Session 254

Conversations about Knowledge

Track I

Date: Monday, September 22, 2014


Time: 16:30 – 17:45

Common Ground

Room: Glasgow


  • Johann Peter Murmann, University of New South Wales

Title: Comments on the Knowledge and Innovation Discourse


  • JC Spender, Kozminski University

Abstract: Many claim knowledge and innovation are the new keys to success in the networked economy. But, frankly, we are not really sure about what either knowledge or innovation mean. As a result, much of the knowledge and innovation discourse is viciously tautological and empty. The paper takes off from Hayek's influential 1937 and 1945 papers to consider Knight's and Coase's earlier intuitions about the economic nature of knowledge. The conclusion is that it is not useful to think of firms as possessing knowledge objects. Rather it may be better to think of them as languages within which innovative knowledge claims can be made and enacted.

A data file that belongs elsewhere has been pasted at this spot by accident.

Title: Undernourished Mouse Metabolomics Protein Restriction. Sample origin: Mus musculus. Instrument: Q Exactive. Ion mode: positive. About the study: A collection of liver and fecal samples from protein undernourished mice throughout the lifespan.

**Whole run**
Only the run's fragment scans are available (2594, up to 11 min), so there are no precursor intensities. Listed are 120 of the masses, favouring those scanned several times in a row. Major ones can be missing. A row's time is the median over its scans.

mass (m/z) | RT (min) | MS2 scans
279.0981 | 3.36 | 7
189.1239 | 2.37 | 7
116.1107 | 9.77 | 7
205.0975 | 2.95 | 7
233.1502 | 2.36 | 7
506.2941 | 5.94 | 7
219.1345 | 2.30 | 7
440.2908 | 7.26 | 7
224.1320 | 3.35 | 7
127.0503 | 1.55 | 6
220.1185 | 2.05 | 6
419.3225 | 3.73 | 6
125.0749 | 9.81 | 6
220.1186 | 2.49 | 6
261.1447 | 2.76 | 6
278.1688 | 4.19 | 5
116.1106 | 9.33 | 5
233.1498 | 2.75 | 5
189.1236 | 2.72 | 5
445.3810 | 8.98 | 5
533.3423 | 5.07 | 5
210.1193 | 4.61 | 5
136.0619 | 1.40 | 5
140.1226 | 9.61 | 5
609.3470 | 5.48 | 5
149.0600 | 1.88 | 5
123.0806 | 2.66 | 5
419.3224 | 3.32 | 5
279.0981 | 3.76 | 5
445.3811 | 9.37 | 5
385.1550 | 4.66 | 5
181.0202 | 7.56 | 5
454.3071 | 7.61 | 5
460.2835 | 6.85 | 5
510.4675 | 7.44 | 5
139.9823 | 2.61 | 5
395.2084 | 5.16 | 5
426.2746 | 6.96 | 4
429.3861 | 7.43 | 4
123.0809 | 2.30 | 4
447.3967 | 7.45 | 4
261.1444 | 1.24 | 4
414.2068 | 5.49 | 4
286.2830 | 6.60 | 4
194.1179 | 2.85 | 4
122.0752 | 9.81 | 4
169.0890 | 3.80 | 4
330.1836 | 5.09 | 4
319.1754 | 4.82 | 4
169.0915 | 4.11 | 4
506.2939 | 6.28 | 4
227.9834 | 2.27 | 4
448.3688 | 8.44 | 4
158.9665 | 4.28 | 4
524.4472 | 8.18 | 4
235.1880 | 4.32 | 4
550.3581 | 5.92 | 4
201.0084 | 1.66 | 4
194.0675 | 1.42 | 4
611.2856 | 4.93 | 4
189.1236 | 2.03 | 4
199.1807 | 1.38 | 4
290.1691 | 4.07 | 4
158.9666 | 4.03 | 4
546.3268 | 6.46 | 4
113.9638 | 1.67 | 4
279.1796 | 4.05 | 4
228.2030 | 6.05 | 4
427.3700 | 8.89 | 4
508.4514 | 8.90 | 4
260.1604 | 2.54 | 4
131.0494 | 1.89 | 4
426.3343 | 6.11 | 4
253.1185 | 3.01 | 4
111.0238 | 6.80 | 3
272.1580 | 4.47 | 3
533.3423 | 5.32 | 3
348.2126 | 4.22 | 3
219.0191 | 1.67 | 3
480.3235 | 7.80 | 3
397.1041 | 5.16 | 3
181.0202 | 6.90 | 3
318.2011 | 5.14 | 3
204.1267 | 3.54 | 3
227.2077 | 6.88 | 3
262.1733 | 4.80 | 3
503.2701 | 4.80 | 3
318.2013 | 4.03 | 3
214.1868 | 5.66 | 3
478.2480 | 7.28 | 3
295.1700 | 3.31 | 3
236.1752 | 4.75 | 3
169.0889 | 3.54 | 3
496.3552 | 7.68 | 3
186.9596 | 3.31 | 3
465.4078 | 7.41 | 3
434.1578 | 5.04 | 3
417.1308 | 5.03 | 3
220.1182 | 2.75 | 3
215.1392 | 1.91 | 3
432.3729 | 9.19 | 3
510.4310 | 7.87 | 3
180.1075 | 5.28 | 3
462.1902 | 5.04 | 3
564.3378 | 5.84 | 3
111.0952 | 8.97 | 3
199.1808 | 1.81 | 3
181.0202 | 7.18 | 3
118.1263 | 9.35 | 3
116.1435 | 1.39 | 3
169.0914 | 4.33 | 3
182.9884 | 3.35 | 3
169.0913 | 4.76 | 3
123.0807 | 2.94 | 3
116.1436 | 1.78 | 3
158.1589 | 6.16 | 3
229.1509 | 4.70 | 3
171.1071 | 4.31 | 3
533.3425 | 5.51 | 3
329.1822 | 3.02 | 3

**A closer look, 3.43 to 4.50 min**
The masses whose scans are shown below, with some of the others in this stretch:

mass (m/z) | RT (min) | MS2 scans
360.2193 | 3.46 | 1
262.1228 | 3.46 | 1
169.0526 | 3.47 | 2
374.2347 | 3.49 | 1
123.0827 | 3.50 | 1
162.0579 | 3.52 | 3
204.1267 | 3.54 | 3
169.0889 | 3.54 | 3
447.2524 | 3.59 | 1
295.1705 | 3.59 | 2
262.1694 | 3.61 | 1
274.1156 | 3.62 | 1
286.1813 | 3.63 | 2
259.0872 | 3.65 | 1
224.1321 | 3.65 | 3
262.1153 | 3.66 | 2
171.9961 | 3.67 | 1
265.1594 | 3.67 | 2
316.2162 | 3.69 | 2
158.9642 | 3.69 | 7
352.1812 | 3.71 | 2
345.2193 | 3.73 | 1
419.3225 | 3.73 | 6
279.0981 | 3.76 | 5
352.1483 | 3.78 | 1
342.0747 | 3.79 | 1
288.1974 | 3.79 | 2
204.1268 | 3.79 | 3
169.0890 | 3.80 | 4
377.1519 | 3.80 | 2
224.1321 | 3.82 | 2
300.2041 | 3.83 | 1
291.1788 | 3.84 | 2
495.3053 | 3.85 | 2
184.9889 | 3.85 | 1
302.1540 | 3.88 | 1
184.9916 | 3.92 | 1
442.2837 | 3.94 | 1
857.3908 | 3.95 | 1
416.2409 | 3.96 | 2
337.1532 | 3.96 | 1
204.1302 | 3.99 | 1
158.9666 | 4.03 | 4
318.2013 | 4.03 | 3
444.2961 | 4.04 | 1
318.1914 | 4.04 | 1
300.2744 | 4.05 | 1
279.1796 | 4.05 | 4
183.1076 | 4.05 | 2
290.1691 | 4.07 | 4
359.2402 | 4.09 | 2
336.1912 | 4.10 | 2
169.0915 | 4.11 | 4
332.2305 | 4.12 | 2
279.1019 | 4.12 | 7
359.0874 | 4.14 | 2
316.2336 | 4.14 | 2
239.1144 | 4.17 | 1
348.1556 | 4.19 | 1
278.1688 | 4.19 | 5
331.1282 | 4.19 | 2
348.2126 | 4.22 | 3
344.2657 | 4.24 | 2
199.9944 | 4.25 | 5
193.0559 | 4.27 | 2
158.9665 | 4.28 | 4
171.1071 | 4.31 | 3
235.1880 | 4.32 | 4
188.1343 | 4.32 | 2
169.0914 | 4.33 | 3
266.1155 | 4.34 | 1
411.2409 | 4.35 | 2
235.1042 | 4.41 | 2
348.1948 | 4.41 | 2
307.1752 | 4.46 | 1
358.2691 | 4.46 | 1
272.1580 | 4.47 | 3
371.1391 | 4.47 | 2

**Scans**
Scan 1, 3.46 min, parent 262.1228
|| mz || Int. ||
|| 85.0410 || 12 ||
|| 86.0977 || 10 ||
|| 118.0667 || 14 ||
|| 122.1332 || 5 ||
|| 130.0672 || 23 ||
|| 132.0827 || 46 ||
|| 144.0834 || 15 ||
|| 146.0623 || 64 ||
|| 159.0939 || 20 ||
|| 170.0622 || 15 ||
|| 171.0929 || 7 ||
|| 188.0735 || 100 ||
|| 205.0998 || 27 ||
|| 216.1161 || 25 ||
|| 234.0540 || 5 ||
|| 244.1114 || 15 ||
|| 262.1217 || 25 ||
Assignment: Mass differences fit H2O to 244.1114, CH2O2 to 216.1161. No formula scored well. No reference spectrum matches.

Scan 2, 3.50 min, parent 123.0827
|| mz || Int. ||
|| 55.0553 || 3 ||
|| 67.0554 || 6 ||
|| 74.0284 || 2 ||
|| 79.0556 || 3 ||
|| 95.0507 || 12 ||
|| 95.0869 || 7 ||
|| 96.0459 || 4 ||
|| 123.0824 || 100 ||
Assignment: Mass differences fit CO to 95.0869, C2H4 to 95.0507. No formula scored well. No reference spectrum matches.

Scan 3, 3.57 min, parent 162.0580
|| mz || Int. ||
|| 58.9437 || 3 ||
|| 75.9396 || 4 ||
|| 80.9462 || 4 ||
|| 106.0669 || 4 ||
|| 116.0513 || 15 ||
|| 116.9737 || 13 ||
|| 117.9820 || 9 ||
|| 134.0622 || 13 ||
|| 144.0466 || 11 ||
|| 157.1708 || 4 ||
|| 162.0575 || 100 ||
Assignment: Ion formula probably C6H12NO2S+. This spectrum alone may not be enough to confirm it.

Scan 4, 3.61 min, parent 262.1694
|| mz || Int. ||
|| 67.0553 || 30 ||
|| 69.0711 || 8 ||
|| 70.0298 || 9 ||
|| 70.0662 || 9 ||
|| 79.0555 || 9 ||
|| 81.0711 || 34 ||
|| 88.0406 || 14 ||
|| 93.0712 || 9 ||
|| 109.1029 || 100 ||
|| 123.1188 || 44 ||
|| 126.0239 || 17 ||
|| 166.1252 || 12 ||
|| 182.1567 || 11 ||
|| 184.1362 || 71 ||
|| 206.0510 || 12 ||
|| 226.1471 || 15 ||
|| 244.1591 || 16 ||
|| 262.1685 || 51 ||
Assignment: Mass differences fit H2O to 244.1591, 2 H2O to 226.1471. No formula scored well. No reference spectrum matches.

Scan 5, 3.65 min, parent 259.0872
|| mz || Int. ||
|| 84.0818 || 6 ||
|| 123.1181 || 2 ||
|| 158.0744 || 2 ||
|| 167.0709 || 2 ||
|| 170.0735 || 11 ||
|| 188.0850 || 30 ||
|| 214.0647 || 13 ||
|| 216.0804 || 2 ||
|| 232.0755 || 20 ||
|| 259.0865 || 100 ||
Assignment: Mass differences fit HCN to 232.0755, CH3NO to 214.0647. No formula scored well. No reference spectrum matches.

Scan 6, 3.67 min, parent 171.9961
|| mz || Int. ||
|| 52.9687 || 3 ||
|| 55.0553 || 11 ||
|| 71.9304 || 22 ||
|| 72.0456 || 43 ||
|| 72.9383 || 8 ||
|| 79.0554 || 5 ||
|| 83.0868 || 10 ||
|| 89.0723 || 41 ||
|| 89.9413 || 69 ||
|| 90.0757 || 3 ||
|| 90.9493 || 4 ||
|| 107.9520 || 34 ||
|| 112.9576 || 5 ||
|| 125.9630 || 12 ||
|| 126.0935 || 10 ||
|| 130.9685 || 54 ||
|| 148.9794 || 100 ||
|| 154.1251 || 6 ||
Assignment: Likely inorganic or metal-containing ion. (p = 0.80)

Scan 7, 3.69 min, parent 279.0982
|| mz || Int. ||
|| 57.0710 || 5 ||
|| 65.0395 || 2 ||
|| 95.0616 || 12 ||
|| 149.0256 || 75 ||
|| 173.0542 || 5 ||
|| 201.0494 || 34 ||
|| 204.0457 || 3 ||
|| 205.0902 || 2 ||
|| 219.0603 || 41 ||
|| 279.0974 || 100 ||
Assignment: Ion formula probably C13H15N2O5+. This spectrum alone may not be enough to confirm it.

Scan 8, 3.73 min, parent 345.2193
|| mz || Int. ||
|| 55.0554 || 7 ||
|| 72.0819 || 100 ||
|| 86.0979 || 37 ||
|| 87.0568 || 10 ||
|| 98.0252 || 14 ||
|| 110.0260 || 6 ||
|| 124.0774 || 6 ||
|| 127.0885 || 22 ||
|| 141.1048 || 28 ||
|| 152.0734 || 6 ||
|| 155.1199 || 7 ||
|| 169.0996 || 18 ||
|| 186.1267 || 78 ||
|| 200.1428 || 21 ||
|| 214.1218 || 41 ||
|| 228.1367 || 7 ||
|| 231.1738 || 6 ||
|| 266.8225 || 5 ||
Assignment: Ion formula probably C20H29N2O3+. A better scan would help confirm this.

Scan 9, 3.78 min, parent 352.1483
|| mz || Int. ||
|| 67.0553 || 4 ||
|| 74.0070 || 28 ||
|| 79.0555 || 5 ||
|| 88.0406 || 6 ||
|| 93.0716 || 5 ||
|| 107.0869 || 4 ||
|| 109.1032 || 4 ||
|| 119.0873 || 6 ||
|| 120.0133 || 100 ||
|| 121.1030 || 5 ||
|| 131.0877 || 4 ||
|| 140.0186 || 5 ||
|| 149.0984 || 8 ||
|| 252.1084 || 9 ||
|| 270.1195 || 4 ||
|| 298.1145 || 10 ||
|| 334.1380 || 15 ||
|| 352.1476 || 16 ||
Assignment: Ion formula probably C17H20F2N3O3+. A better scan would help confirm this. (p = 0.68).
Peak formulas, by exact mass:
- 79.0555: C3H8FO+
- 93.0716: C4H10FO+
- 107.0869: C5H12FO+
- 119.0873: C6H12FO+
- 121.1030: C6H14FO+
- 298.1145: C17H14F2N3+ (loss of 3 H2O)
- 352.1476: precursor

Title: Knowledge Creation and Use in Elite Management Journals


  • Scott Johnson, Oklahoma State University
  • Timothy Hart, University of Tulsa

Abstract: When scholars write articles, they do so within the particular socially constructed norms of academic knowledge communities. Scholars, and the journals in which they publish, have become increasingly specialized over time. This specialization affects the degree to which scholars craft articles that build primarily upon knowledge that is familiar to a focal audience and that which is novel. We examine how this integration of familiar and novel knowledge within communities affects the future usefulness of articles. We do so by examining the impact of articles published between 1990 and 2003 in six top-tier management. We measure the impact of each article in its own journal, as well as its impact within the broader social science community in general.